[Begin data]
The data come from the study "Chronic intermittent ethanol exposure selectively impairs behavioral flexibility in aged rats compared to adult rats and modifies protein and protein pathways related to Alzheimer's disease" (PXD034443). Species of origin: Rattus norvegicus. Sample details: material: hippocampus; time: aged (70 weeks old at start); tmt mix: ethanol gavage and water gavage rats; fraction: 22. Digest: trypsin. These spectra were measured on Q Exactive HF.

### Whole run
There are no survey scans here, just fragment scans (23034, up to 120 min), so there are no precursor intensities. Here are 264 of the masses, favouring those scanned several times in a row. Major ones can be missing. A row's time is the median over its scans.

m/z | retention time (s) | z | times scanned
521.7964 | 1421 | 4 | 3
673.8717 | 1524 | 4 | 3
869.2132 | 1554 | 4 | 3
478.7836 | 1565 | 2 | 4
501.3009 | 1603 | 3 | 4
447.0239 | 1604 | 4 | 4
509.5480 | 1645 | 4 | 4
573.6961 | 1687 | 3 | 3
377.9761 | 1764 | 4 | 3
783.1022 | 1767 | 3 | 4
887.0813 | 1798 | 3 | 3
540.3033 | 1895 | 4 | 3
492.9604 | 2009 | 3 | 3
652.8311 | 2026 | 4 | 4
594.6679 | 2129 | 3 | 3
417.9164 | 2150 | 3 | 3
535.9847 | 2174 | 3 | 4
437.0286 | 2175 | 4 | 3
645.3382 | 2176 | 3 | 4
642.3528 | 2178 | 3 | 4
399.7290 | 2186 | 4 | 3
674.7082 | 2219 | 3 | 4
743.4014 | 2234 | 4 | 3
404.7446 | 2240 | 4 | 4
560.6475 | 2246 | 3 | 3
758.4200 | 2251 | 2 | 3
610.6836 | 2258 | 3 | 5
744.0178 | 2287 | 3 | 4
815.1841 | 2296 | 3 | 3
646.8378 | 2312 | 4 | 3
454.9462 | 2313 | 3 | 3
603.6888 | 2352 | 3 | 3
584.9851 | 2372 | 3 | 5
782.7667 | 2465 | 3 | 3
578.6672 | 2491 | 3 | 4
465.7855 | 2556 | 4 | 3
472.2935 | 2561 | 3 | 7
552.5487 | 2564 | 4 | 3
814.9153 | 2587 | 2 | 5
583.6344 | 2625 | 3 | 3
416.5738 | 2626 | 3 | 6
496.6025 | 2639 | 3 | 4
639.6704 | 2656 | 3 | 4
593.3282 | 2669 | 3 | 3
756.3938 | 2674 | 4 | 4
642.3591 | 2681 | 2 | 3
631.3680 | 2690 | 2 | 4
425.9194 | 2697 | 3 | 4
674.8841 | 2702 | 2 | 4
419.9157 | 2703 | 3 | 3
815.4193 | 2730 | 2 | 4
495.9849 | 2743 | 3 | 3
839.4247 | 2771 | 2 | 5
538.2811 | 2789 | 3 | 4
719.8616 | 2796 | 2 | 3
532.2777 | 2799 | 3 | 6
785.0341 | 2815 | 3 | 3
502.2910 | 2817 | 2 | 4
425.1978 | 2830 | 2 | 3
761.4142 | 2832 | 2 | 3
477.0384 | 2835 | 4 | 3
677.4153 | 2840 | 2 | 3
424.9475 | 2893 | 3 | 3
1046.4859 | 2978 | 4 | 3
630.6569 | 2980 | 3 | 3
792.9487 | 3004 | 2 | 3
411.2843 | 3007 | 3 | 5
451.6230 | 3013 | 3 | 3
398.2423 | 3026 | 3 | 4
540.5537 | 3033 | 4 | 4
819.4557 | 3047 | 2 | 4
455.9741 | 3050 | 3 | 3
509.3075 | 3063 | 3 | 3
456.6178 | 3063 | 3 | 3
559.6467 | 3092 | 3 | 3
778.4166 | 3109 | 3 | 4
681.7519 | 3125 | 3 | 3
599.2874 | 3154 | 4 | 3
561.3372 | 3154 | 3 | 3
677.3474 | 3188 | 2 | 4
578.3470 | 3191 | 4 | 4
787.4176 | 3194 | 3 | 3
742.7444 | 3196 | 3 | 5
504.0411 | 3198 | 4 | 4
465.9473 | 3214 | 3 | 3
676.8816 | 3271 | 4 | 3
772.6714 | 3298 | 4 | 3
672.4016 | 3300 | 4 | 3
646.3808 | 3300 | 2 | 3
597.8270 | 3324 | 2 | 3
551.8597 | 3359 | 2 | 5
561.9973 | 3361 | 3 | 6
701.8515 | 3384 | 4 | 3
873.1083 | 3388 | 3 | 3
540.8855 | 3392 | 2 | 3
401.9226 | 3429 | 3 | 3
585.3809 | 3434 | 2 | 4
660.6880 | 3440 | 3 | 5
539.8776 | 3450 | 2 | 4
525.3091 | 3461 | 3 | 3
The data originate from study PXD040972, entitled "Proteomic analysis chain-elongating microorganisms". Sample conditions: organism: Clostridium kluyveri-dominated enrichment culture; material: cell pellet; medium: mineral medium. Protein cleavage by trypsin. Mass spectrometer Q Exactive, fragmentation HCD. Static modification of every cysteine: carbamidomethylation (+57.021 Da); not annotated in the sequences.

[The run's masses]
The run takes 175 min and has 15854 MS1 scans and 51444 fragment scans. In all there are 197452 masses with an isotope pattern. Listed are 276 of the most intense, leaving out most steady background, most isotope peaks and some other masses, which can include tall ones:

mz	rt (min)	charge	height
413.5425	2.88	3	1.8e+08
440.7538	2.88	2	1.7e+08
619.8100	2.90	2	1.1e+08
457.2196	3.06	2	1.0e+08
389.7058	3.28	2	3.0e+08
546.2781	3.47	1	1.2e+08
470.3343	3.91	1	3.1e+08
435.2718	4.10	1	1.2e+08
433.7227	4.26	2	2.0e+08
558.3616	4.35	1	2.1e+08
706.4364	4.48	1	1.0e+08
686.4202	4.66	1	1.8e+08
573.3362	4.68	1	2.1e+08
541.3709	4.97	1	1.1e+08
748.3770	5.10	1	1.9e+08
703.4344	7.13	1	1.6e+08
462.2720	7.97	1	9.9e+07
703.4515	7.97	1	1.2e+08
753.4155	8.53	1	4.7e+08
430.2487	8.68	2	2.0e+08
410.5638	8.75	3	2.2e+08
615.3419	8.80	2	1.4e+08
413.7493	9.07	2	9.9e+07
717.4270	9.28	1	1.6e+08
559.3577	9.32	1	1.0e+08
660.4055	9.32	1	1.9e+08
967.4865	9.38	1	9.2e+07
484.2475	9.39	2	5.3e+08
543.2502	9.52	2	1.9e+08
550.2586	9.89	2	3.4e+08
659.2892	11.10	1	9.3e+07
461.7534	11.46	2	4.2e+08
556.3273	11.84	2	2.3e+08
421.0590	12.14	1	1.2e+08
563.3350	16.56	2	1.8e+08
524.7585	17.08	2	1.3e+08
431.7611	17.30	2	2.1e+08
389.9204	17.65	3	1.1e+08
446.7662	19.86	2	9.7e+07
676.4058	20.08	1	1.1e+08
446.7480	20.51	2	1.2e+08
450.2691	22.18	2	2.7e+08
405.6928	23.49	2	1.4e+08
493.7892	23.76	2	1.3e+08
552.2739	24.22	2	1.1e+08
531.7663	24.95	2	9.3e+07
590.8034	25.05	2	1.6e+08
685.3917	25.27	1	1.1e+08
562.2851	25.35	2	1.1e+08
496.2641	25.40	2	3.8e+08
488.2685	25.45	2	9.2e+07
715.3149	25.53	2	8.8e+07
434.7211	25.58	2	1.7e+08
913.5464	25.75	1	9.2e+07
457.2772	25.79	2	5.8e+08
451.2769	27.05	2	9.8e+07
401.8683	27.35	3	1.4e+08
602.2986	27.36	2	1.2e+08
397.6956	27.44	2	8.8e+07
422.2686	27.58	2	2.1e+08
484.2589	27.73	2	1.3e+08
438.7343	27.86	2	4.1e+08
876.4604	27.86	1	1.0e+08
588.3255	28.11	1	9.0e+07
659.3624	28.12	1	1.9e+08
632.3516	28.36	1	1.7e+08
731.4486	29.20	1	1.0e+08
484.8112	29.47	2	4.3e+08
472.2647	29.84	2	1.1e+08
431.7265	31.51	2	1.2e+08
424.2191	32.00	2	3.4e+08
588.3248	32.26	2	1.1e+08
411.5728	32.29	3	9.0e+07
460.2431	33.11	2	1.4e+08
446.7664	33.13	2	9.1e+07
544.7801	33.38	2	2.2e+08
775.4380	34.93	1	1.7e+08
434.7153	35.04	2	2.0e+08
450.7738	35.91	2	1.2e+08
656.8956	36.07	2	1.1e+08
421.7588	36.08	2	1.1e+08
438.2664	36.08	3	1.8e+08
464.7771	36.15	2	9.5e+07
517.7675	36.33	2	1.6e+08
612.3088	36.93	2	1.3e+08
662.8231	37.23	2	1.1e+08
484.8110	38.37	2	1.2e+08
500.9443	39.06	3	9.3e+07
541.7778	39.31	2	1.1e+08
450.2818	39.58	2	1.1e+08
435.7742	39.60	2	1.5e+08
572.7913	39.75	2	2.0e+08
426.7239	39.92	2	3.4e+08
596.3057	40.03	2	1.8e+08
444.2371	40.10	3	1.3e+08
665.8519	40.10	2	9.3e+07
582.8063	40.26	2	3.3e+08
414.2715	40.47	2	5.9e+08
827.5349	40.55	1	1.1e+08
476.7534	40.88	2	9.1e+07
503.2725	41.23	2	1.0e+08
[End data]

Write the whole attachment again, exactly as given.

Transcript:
The data come from the study "Chronic intermittent ethanol exposure selectively impairs behavioral flexibility in aged rats compared to adult rats and modifies protein and protein pathways related to Alzheimer's disease" (PXD034443). Species of origin: Rattus norvegicus. Sample details: material: hippocampus; time: aged (70 weeks old at start); tmt mix: ethanol gavage and water gavage rats; fraction: 22. Digest: trypsin. These spectra were measured on Q Exactive HF.

### Whole run
There are no survey scans here, just fragment scans (23034, up to 120 min), so there are no precursor intensities. Here are 264 of the masses, favouring those scanned several times in a row. Major ones can be missing. A row's time is the median over its scans.

m/z | retention time (s) | z | times scanned
521.7964 | 1421 | 4 | 3
673.8717 | 1524 | 4 | 3
869.2132 | 1554 | 4 | 3
478.7836 | 1565 | 2 | 4
501.3009 | 1603 | 3 | 4
447.0239 | 1604 | 4 | 4
509.5480 | 1645 | 4 | 4
573.6961 | 1687 | 3 | 3
377.9761 | 1764 | 4 | 3
783.1022 | 1767 | 3 | 4
887.0813 | 1798 | 3 | 3
540.3033 | 1895 | 4 | 3
492.9604 | 2009 | 3 | 3
652.8311 | 2026 | 4 | 4
594.6679 | 2129 | 3 | 3
417.9164 | 2150 | 3 | 3
535.9847 | 2174 | 3 | 4
437.0286 | 2175 | 4 | 3
645.3382 | 2176 | 3 | 4
642.3528 | 2178 | 3 | 4
399.7290 | 2186 | 4 | 3
674.7082 | 2219 | 3 | 4
743.4014 | 2234 | 4 | 3
404.7446 | 2240 | 4 | 4
560.6475 | 2246 | 3 | 3
758.4200 | 2251 | 2 | 3
610.6836 | 2258 | 3 | 5
744.0178 | 2287 | 3 | 4
815.1841 | 2296 | 3 | 3
646.8378 | 2312 | 4 | 3
454.9462 | 2313 | 3 | 3
603.6888 | 2352 | 3 | 3
584.9851 | 2372 | 3 | 5
782.7667 | 2465 | 3 | 3
578.6672 | 2491 | 3 | 4
465.7855 | 2556 | 4 | 3
472.2935 | 2561 | 3 | 7
552.5487 | 2564 | 4 | 3
814.9153 | 2587 | 2 | 5
583.6344 | 2625 | 3 | 3
416.5738 | 2626 | 3 | 6
496.6025 | 2639 | 3 | 4
639.6704 | 2656 | 3 | 4
593.3282 | 2669 | 3 | 3
756.3938 | 2674 | 4 | 4
642.3591 | 2681 | 2 | 3
631.3680 | 2690 | 2 | 4
425.9194 | 2697 | 3 | 4
674.8841 | 2702 | 2 | 4
419.9157 | 2703 | 3 | 3
815.4193 | 2730 | 2 | 4
495.9849 | 2743 | 3 | 3
839.4247 | 2771 | 2 | 5
538.2811 | 2789 | 3 | 4
719.8616 | 2796 | 2 | 3
532.2777 | 2799 | 3 | 6
785.0341 | 2815 | 3 | 3
502.2910 | 2817 | 2 | 4
425.1978 | 2830 | 2 | 3
761.4142 | 2832 | 2 | 3
477.0384 | 2835 | 4 | 3
677.4153 | 2840 | 2 | 3
424.9475 | 2893 | 3 | 3
1046.4859 | 2978 | 4 | 3
630.6569 | 2980 | 3 | 3
792.9487 | 3004 | 2 | 3
411.2843 | 3007 | 3 | 5
451.6230 | 3013 | 3 | 3
398.2423 | 3026 | 3 | 4
540.5537 | 3033 | 4 | 4
819.4557 | 3047 | 2 | 4
455.9741 | 3050 | 3 | 3
509.3075 | 3063 | 3 | 3
456.6178 | 3063 | 3 | 3
559.6467 | 3092 | 3 | 3
778.4166 | 3109 | 3 | 4
681.7519 | 3125 | 3 | 3
599.2874 | 3154 | 4 | 3
561.3372 | 3154 | 3 | 3
677.3474 | 3188 | 2 | 4
578.3470 | 3191 | 4 | 4
787.4176 | 3194 | 3 | 3
742.7444 | 3196 | 3 | 5
504.0411 | 3198 | 4 | 4
465.9473 | 3214 | 3 | 3
676.8816 | 3271 | 4 | 3
772.6714 | 3298 | 4 | 3
672.4016 | 3300 | 4 | 3
646.3808 | 3300 | 2 | 3
597.8270 | 3324 | 2 | 3
551.8597 | 3359 | 2 | 5
561.9973 | 3361 | 3 | 6
701.8515 | 3384 | 4 | 3
873.1083 | 3388 | 3 | 3
540.8855 | 3392 | 2 | 3
401.9226 | 3429 | 3 | 3
585.3809 | 3434 | 2 | 4
660.6880 | 3440 | 3 | 5
539.8776 | 3450 | 2 | 4
525.3091 | 3461 | 3 | 3
The data originate from study PXD040972, entitled "Proteomic analysis chain-elongating microorganisms". Sample conditions: organism: Clostridium kluyveri-dominated enrichment culture; material: cell pellet; medium: mineral medium. Protein cleavage by trypsin. Mass spectrometer Q Exactive, fragmentation HCD. Static modification of every cysteine: carbamidomethylation (+57.021 Da); not annotated in the sequences.

[The run's masses]
The run takes 175 min and has 15854 MS1 scans and 51444 fragment scans. In all there are 197452 masses with an isotope pattern. Listed are 276 of the most intense, leaving out most steady background, most isotope peaks and some other masses, which can include tall ones:

mz	rt (min)	charge	height
413.5425	2.88	3	1.8e+08
440.7538	2.88	2	1.7e+08
619.8100	2.90	2	1.1e+08
457.2196	3.06	2	1.0e+08
389.7058	3.28	2	3.0e+08
546.2781	3.47	1	1.2e+08
470.3343	3.91	1	3.1e+08
435.2718	4.10	1	1.2e+08
433.7227	4.26	2	2.0e+08
558.3616	4.35	1	2.1e+08
706.4364	4.48	1	1.0e+08
686.4202	4.66	1	1.8e+08
573.3362	4.68	1	2.1e+08
541.3709	4.97	1	1.1e+08
748.3770	5.10	1	1.9e+08
703.4344	7.13	1	1.6e+08
462.2720	7.97	1	9.9e+07
703.4515	7.97	1	1.2e+08
753.4155	8.53	1	4.7e+08
430.2487	8.68	2	2.0e+08
410.5638	8.75	3	2.2e+08
615.3419	8.80	2	1.4e+08
413.7493	9.07	2	9.9e+07
717.4270	9.28	1	1.6e+08
559.3577	9.32	1	1.0e+08
660.4055	9.32	1	1.9e+08
967.4865	9.38	1	9.2e+07
484.2475	9.39	2	5.3e+08
543.2502	9.52	2	1.9e+08
550.2586	9.89	2	3.4e+08
659.2892	11.10	1	9.3e+07
461.7534	11.46	2	4.2e+08
556.3273	11.84	2	2.3e+08
421.0590	12.14	1	1.2e+08
563.3350	16.56	2	1.8e+08
524.7585	17.08	2	1.3e+08
431.7611	17.30	2	2.1e+08
389.9204	17.65	3	1.1e+08
446.7662	19.86	2	9.7e+07
676.4058	20.08	1	1.1e+08
446.7480	20.51	2	1.2e+08
450.2691	22.18	2	2.7e+08
405.6928	23.49	2	1.4e+08
493.7892	23.76	2	1.3e+08
552.2739	24.22	2	1.1e+08
531.7663	24.95	2	9.3e+07
590.8034	25.05	2	1.6e+08
685.3917	25.27	1	1.1e+08
562.2851	25.35	2	1.1e+08
496.2641	25.40	2	3.8e+08
488.2685	25.45	2	9.2e+07
715.3149	25.53	2	8.8e+07
434.7211	25.58	2	1.7e+08
913.5464	25.75	1	9.2e+07
457.2772	25.79	2	5.8e+08
451.2769	27.05	2	9.8e+07
401.8683	27.35	3	1.4e+08
602.2986	27.36	2	1.2e+08
397.6956	27.44	2	8.8e+07
422.2686	27.58	2	2.1e+08
484.2589	27.73	2	1.3e+08
438.7343	27.86	2	4.1e+08
876.4604	27.86	1	1.0e+08
588.3255	28.11	1	9.0e+07
659.3624	28.12	1	1.9e+08
632.3516	28.36	1	1.7e+08
731.4486	29.20	1	1.0e+08
484.8112	29.47	2	4.3e+08
472.2647	29.84	2	1.1e+08
431.7265	31.51	2	1.2e+08
424.2191	32.00	2	3.4e+08
588.3248	32.26	2	1.1e+08
411.5728	32.29	3	9.0e+07
460.2431	33.11	2	1.4e+08
446.7664	33.13	2	9.1e+07
544.7801	33.38	2	2.2e+08
775.4380	34.93	1	1.7e+08
434.7153	35.04	2	2.0e+08
450.7738	35.91	2	1.2e+08
656.8956	36.07	2	1.1e+08
421.7588	36.08	2	1.1e+08
438.2664	36.08	3	1.8e+08
464.7771	36.15	2	9.5e+07
517.7675	36.33	2	1.6e+08
612.3088	36.93	2	1.3e+08
662.8231	37.23	2	1.1e+08
484.8110	38.37	2	1.2e+08
500.9443	39.06	3	9.3e+07
541.7778	39.31	2	1.1e+08
450.2818	39.58	2	1.1e+08
435.7742	39.60	2	1.5e+08
572.7913	39.75	2	2.0e+08
426.7239	39.92	2	3.4e+08
596.3057	40.03	2	1.8e+08
444.2371	40.10	3	1.3e+08
665.8519	40.10	2	9.3e+07
582.8063	40.26	2	3.3e+08
414.2715	40.47	2	5.9e+08
827.5349	40.55	1	1.1e+08
476.7534	40.88	2	9.1e+07
503.2725	41.23	2	1.0e+08